But the issue is about border security. That's the failure of Washington, D.C. You cannot have a discussion about immigration reform if you don't secure the border. So I mean, we certainly support Arizona's sovereign right to pass the laws. As a matter of fact, we're one of eight states that has filed an amicus brief to support Arizona in that effort. But it's all for naught if we do not do what the federal government is supposed to be doing, which is securing our border. I always believe you extend the military, you secure our border and you deliver our mail, preferably on Saturday and on time. And the federal government is a failure at two of those three.
VAN SUSTEREN: Well, we were recently down on your border with Secretary of Homeland Security Janet Napolitano. She announced two things. One is that you were getting some troops, and the other thing is I think you're getting anywhere from $12 million to $15 million to help secure your borders. Is it insufficient? And I know that you've also invited the president down there and sent him a letter. But are they just not doing enough? Because it seems they're at least trying to do something.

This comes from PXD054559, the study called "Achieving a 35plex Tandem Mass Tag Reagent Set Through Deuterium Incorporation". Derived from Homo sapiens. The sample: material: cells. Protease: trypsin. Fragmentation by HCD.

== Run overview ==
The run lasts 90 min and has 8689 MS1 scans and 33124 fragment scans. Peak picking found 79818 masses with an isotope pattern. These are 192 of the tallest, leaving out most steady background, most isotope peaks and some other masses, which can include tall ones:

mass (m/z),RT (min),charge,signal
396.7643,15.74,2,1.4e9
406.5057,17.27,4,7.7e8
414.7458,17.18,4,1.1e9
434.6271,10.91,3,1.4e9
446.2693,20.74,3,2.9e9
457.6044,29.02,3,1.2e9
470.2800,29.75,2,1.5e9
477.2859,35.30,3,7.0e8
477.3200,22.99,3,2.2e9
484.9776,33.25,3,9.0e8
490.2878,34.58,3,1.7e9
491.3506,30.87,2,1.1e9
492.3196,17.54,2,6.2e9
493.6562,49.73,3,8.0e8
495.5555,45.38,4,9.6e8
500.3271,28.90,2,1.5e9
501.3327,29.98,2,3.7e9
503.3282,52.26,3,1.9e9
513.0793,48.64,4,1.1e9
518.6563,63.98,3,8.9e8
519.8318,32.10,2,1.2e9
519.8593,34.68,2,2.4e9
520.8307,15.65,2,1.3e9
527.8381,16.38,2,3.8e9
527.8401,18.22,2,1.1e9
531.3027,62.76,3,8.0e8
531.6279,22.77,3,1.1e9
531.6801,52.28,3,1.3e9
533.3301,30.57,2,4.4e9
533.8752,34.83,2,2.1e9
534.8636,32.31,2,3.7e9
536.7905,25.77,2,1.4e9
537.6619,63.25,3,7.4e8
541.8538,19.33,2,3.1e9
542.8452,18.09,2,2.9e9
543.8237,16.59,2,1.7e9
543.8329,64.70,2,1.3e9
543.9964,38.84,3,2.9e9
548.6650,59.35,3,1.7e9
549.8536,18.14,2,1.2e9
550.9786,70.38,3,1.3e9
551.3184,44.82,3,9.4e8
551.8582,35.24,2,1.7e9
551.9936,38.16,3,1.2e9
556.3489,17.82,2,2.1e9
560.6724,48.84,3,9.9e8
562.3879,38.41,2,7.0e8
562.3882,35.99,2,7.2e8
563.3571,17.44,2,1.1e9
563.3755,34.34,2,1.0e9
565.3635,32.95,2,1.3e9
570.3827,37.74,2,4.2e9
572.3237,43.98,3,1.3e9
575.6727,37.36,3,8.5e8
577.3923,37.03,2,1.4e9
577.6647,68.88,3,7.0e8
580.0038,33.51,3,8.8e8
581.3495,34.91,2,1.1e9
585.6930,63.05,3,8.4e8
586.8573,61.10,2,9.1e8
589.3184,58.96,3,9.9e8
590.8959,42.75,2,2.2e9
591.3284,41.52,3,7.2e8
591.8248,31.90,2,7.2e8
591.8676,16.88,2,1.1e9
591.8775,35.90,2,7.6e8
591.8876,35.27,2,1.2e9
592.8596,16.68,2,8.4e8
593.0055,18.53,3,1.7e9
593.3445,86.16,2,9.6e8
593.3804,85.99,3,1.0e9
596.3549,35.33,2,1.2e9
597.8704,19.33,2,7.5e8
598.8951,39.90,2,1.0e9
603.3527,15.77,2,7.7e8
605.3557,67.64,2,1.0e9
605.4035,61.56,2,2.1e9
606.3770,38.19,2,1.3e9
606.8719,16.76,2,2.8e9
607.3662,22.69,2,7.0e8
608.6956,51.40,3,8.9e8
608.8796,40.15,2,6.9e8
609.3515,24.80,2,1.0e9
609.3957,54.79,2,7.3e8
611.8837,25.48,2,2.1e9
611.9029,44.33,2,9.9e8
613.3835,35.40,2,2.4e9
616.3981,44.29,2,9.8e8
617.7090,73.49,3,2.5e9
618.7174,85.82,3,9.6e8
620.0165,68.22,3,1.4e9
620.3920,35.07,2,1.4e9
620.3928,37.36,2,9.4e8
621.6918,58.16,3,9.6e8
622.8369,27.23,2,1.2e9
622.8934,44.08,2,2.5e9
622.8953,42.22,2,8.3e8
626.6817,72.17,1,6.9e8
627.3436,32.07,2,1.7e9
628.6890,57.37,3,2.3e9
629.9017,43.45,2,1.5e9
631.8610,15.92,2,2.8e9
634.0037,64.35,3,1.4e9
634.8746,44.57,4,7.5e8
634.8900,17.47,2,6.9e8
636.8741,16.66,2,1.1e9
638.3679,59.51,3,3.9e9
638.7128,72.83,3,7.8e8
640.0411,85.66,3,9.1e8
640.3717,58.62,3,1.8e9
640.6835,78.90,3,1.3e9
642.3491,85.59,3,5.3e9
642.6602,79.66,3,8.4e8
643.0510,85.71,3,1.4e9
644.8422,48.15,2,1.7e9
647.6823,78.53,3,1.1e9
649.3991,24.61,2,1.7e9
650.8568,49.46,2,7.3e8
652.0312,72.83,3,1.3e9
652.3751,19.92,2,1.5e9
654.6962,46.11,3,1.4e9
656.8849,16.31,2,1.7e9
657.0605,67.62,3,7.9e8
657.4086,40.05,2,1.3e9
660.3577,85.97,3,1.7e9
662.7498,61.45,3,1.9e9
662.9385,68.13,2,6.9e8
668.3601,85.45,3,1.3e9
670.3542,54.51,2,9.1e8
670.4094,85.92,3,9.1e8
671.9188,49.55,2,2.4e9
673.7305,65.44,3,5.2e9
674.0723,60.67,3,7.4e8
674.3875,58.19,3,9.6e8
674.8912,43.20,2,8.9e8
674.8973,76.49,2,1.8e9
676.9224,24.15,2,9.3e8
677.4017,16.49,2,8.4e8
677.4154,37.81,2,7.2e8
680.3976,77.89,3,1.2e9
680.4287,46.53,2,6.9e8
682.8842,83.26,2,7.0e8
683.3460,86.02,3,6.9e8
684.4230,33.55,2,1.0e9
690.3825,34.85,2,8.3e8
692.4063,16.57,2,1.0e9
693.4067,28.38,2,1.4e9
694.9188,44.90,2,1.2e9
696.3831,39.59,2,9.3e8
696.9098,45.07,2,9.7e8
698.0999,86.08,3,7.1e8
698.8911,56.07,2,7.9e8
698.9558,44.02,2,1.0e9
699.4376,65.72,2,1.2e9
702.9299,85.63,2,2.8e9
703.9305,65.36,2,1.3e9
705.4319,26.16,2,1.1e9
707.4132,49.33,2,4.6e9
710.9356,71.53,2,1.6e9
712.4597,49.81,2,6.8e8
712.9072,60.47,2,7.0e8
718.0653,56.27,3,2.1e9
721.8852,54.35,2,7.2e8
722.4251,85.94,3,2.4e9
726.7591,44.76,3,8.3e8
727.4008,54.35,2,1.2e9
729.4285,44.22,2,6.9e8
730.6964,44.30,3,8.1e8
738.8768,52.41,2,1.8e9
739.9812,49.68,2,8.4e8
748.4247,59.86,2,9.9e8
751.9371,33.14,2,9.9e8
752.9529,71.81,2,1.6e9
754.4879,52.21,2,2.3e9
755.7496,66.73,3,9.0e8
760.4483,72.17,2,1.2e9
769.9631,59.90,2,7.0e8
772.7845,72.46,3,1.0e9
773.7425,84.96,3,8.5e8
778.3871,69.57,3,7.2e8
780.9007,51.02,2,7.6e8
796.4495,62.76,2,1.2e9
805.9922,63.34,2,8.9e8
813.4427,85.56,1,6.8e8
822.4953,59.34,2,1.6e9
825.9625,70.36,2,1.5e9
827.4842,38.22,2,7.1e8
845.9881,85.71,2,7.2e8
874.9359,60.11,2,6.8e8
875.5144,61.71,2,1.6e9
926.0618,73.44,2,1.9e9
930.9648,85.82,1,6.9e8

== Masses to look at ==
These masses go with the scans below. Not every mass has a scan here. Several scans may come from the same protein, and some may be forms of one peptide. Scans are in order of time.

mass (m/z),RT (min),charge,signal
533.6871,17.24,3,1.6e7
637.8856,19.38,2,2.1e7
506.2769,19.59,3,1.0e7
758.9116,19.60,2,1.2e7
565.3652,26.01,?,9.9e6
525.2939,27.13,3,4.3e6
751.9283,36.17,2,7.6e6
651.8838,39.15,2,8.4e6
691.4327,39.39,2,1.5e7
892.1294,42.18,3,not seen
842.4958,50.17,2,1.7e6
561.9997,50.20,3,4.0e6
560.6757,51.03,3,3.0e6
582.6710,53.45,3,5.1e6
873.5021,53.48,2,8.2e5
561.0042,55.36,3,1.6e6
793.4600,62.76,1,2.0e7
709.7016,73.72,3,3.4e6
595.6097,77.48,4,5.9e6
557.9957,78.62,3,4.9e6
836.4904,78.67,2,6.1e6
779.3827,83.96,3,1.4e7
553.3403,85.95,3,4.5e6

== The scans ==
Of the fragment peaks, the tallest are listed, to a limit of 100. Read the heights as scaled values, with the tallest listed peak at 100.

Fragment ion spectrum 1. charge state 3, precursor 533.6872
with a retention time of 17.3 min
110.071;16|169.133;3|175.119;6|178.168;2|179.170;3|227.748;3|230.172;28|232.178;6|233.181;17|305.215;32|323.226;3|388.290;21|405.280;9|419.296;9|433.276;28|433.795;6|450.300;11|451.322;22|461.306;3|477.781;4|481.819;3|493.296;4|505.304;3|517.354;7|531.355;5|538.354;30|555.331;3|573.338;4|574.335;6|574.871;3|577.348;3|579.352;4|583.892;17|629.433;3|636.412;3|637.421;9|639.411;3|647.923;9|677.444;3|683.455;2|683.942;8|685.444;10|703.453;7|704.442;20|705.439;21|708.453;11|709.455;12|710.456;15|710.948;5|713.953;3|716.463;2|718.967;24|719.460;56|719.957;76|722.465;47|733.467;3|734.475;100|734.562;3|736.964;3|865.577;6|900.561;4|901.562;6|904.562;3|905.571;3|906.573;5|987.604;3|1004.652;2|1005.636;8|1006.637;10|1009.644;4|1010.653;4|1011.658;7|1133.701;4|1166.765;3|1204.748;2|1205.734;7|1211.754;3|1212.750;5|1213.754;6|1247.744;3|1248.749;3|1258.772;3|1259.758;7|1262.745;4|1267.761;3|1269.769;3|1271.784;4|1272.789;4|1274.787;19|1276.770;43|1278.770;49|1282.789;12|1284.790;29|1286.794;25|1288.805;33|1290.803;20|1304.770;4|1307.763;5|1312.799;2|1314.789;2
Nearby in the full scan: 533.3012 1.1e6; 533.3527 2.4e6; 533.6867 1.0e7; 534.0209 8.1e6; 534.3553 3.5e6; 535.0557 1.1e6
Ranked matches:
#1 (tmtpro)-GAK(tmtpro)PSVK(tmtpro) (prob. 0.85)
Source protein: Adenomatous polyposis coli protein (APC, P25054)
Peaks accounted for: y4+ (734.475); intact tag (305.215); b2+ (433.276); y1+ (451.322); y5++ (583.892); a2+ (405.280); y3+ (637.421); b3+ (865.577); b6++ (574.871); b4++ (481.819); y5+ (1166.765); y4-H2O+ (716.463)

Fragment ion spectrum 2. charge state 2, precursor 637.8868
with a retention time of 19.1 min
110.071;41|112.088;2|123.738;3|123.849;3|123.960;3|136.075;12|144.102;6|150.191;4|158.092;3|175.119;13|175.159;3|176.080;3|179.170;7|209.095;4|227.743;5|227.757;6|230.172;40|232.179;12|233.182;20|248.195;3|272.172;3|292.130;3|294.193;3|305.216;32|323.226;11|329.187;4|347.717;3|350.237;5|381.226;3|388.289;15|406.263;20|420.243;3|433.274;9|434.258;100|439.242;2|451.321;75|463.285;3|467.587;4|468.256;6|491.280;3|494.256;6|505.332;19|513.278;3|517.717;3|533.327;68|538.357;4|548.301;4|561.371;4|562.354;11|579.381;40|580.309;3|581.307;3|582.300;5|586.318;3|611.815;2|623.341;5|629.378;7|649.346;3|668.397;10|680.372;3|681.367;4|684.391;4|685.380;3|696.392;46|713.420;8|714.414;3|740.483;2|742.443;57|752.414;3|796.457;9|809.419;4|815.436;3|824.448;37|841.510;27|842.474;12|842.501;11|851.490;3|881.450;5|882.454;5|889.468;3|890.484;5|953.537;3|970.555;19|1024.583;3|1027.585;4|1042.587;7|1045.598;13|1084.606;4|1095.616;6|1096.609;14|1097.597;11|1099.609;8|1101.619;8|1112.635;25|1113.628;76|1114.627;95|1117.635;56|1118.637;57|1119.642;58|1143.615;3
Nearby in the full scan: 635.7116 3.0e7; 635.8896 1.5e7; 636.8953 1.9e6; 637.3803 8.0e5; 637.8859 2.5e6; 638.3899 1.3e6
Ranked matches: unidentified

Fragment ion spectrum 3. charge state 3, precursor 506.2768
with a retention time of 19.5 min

PERRY: Well, I said this was a good first step. But look, we -- we got a 1,200-mile border. They're talking about sending 1,250 National Guard troops to an 1,800-mile border that we have with Mexico, the entire U.S./Mexico border. The idea that you're going to send 280 to Texas is -- it's almost -- it's offensive, the fact of the matter is. And I've said that. I've said it to the administration and I've said it publicly.
You need 3,000 Border Patrol on the border between El Paso and Brownsville. That 1,200 miles, you need Predator drones in the air. You need technology, whether it's night vision. You need motion detectors and the types of cameras that we can use. You -- you can secure the border. We've done it. Greta, we spend $115 million to $120 million biannum (ph) using our own Texas state troopers, our Texas Rangers, our National Guard to go in where the federal government has been abject failures at this.